Figure 5. Fitting of the in situ measurements of 2000 HT/QD addition to samples with 100-fold excess (compared to concentration after synthesis) of HDA, TOP, and TOPO. Solid curves represent normalized intensities from Figure 4 transformed to coverage using eq 2 (␣ ⴝ 8.7). Dashed lines represent the four-parameter fit to the model defined by eq 6.
estimate KTOP ⬇ KLcTOP ⫽ 2.51 (assuming 1400 TOP molecules per QD; see Methods). Equation 2 was used to transform the normalized intensity Inorm into coverage HT,measured. We have fitted the measured curves in Figure 5 to the following equation: Θ(t) ) exp(At) · Θ(0)
where A is a matrix containing the exchange rates and concentrations of all ligands involved, defined in eq S10 in the Supporting Information, and ⌰(t) is the vector containing the surface coverage by all ligands at a given time (t). The surface coverage ⌰(0) before thiol injection (t ⫽ 0) corresponds to the equilibrium of native ligands before HT addition (see eq S9 in the Supporting Information). Equation 6 describes the collective time evolution of the surface coverage by all ligands after HT injection. Note that we can reduce the number of parameters in the model by setting the concentration of excluded components to zero. We refer to the Supporting Information for derivation of eq 6 and further details. The fit was performed using a MATLAB script based on the deterministic derivative-free routine fminsearch. This routine was used to minimize the objective function tmax
1 KL ) -1 -1 -1 KTOPcTOP + KTOPO cTOPO + KHDA cHDA
where cX is the concentration of the native ligand X. From the measurements in the long time regime displayed in Figure 4B,D,F, it becomes clear that TOP binds much stronger than TOPO or HDA. Therefore, the con⫺1 tribution of KTOP cTOP to the denominator of eq 5 is much larger than the other two. The value for KL was determined to be 0.0018 from the equilibrium measurements in Figure 2B and eq 3. Thus, we obtain the first www.acsnano.org
F(rates, concentrations) )
θHT,measured(t))2dt (7) with respect to the rate constants, where HT,model(t) is the coverage computed using eq 6. A test for the quality of the fit is the agreement of the Langmuir constant obtained by filling in the values of the obtained substitution rate constants in eq 5, with the value for KL obtained from Figure 2B and eq 3 (KL ⫽ 0.0018). The fitting range tmax is set to 1.5⫺2 h. We did not use the full VOL. 2 ▪ NO. 8 ▪ 1703–1714 ▪ 2008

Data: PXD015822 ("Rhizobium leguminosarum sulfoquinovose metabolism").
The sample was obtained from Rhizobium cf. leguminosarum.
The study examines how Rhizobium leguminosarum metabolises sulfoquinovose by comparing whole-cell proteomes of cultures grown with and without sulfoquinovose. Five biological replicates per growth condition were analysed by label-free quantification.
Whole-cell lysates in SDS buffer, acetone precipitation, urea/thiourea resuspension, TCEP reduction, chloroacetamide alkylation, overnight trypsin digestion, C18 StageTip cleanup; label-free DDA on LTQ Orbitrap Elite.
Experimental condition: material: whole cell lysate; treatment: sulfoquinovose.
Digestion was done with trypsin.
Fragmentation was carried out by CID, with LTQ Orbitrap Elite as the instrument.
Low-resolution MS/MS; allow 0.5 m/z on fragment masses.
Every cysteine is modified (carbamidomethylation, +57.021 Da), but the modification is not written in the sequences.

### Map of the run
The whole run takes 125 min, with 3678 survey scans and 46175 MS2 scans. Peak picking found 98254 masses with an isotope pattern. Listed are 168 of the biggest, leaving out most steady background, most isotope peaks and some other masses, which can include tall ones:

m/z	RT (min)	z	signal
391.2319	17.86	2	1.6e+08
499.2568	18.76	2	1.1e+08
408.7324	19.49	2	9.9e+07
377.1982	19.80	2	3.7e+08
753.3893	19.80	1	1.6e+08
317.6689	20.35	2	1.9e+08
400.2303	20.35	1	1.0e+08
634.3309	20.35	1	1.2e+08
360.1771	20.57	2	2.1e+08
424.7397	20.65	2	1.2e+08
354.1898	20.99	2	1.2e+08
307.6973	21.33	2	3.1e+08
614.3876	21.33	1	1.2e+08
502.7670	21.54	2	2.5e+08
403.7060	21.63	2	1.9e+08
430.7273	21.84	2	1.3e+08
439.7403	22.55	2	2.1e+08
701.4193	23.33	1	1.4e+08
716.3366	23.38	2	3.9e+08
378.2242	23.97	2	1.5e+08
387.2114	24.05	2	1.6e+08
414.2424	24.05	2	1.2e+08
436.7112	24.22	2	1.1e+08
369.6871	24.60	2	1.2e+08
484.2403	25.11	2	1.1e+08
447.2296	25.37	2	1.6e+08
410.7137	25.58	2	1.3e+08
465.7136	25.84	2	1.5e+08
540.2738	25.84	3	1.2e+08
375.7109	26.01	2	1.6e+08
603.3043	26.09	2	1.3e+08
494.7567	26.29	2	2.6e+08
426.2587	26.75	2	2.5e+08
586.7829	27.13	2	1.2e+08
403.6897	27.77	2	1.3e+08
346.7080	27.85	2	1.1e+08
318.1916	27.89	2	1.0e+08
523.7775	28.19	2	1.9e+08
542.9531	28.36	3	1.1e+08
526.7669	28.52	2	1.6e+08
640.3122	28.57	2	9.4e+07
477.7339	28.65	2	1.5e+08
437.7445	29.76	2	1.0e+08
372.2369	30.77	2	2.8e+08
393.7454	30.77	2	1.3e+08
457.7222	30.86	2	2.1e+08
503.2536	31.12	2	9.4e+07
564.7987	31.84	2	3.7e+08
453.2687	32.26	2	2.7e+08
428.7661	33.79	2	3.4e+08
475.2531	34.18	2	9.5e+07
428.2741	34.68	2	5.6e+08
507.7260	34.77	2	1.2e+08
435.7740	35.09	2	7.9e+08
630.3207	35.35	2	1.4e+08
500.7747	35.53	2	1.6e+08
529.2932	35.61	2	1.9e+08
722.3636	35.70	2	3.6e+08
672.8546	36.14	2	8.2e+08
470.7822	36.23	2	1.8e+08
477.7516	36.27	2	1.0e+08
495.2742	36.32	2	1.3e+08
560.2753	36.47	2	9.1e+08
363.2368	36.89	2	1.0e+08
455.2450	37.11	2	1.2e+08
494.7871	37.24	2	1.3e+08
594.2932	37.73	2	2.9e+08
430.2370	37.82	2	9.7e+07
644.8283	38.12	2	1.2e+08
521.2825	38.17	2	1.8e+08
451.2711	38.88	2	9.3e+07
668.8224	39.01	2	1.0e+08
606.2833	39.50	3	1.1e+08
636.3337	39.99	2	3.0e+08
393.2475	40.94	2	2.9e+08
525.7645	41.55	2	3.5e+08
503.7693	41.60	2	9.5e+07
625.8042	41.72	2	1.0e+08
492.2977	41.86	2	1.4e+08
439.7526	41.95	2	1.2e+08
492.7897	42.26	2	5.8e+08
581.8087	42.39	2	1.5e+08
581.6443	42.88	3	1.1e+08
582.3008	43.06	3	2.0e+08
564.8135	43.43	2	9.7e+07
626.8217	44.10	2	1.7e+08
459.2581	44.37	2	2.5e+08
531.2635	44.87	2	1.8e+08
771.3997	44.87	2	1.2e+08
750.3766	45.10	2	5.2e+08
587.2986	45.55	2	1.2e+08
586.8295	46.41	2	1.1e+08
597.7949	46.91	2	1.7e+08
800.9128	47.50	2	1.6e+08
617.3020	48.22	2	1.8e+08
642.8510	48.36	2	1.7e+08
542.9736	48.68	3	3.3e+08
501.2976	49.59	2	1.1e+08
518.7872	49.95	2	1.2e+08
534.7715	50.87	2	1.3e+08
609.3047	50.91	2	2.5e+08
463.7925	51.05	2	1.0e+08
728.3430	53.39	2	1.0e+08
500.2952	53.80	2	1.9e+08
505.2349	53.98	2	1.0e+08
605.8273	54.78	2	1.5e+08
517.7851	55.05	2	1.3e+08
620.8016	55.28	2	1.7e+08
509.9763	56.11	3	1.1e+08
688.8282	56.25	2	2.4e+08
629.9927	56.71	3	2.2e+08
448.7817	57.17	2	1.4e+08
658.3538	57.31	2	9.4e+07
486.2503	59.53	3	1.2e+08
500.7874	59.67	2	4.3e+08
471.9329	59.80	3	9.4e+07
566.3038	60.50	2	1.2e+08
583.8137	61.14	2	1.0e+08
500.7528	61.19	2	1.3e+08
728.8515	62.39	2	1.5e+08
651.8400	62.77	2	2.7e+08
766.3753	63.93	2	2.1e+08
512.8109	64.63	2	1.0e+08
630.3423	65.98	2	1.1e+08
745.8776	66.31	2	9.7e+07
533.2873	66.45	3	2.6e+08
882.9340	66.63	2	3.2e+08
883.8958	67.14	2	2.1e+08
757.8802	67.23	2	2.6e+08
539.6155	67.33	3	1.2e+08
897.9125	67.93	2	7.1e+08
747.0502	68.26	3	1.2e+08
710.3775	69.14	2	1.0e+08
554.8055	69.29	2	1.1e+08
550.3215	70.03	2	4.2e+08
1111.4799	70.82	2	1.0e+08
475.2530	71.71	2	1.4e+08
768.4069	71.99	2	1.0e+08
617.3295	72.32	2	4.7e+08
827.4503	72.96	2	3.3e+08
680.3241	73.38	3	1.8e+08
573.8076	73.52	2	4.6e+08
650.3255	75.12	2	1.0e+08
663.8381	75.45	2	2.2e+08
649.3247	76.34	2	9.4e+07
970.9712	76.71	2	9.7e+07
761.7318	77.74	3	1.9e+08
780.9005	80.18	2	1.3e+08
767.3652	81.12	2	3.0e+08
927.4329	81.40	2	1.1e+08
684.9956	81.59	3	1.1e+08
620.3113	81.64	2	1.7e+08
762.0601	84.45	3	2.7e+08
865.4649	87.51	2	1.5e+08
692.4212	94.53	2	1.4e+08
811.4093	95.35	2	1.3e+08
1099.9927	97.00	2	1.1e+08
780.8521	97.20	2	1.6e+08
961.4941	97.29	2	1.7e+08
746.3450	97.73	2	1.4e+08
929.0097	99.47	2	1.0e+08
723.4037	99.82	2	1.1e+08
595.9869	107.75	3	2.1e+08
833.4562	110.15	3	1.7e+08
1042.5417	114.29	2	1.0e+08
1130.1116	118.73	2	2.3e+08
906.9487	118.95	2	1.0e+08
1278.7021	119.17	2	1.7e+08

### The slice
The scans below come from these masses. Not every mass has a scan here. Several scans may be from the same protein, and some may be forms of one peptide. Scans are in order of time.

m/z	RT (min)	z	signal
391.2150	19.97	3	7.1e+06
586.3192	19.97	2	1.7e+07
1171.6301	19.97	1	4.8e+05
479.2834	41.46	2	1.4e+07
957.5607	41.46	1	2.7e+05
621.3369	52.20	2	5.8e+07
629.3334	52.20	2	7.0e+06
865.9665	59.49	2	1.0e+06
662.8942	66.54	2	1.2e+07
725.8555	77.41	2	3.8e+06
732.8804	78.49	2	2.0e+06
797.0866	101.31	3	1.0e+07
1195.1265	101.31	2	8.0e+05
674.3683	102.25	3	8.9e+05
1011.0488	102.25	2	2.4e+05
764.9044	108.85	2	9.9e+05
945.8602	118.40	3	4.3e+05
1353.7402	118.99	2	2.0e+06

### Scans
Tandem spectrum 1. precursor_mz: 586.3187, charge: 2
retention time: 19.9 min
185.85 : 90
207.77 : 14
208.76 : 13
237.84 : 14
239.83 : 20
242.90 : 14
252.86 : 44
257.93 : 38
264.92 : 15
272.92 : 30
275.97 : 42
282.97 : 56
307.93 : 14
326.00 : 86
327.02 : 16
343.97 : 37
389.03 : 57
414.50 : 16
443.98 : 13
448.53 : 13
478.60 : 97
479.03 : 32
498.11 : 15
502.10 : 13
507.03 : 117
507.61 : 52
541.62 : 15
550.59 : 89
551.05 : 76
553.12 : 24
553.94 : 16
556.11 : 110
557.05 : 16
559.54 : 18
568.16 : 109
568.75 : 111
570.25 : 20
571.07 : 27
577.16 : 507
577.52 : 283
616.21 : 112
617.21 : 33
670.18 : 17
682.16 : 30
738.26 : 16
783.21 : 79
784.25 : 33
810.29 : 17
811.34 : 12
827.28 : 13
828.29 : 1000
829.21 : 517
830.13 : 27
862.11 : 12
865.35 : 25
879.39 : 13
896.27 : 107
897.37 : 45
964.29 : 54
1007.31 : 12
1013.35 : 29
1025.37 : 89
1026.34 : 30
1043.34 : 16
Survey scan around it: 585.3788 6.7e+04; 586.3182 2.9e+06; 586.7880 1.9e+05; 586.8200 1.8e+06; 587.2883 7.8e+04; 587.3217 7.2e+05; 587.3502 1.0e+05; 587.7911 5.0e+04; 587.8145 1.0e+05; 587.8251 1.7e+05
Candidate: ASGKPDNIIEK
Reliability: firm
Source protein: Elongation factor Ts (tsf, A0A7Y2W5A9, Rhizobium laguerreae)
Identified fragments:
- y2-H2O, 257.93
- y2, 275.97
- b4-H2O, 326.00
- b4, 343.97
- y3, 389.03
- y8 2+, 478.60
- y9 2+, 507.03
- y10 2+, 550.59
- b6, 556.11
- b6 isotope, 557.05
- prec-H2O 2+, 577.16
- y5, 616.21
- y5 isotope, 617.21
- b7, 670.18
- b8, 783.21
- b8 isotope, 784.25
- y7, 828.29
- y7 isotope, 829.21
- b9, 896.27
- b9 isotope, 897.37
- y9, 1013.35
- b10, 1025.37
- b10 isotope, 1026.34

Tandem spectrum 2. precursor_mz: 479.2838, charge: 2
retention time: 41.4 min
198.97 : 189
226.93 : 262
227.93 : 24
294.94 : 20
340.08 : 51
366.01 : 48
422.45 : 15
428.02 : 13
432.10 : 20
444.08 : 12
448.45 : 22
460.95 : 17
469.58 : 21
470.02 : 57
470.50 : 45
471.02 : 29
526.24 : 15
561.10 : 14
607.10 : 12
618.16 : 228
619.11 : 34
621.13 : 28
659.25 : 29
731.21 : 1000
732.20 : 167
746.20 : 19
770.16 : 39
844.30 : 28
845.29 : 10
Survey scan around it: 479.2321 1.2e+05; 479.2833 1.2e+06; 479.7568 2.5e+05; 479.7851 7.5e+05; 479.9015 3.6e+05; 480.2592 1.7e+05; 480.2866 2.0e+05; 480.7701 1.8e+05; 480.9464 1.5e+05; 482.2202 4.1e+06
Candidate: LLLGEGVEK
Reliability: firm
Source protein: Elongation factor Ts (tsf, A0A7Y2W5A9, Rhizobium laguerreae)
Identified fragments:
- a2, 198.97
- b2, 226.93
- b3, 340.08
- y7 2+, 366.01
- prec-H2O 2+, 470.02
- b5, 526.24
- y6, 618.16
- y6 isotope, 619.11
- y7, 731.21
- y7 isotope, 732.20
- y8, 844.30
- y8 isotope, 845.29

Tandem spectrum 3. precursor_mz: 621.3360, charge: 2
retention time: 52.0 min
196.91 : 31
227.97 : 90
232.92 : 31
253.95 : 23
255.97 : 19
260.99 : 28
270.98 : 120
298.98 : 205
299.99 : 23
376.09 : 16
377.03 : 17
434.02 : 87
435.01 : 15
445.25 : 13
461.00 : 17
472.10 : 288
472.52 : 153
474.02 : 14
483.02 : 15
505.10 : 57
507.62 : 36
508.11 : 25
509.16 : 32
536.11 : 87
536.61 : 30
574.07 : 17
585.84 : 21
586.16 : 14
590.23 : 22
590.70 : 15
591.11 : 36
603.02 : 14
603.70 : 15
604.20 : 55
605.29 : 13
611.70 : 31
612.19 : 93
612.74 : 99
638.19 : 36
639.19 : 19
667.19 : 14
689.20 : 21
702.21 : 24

TABLE 1. Substitution Rates and Constants and
Substitution Half-Times (at 2000 HT/QD) for Different Native Ligands Obtained from Fitting the Corresponding Measurement for 100-Fold Excess of Each of the Native Ligands X
HDA TOP TOPO
· mol/L) ]
7.5 0.03 0.06
· mol/L) ]
0.017 0.005 0.001
445 5.6 49.3
72s 5.0h 2.5h
time range for two reasons: the measurements may be affected by photo-oxidation on longer time scales, and the signal-to-noise ratio becomes worse for high HT coverage due to the lower emission intensity. ⫺ The six parameters k⫹ X and kX (X ⫽ TOP, TOPO, or HDA) were fitted using eq 6 to the measured curves in three independent steps. To avoid overfitting, we only fitted four parameters in each step. The equilibrium between native surfactants before thiol injection is accounted for in eq 5 and eq S9 in the Supporting Information. During the first step, we fitted the curve with ⫹ the 100-fold excess of TOP to obtain values for kTOP and ⫺ kTOP, while the other two rates are a combination of the exchange rates of the other ligands (TOPO, HDA) by HT. Next, we fitted the curve with the 100-fold excess of TOPO, neglecting the presence of HDA (e.g., by setting its concentration to 0). However, the presence of ⫹ TOP was accounted for. As a result, we obtain kTOPO ⫺ and kTOPO; the fitted rates for TOP are in the same order as those obtained by fitting the 100-fold TOP excess curve. Similarly, we obtained the rates for HDA, assuming no TOPO is present. Also, in this case, the rates for TOP were similar to those obtained previously. Figure 5 shows the surface coverage by HT as a function of time together with the individually fitted curves. As one can see, the latter nicely reproduce experimental data. The rates obtained from fitting can be found in the Table 1. The values for k⫹ X support the qualitative conclusions described above: the exchange of linear amines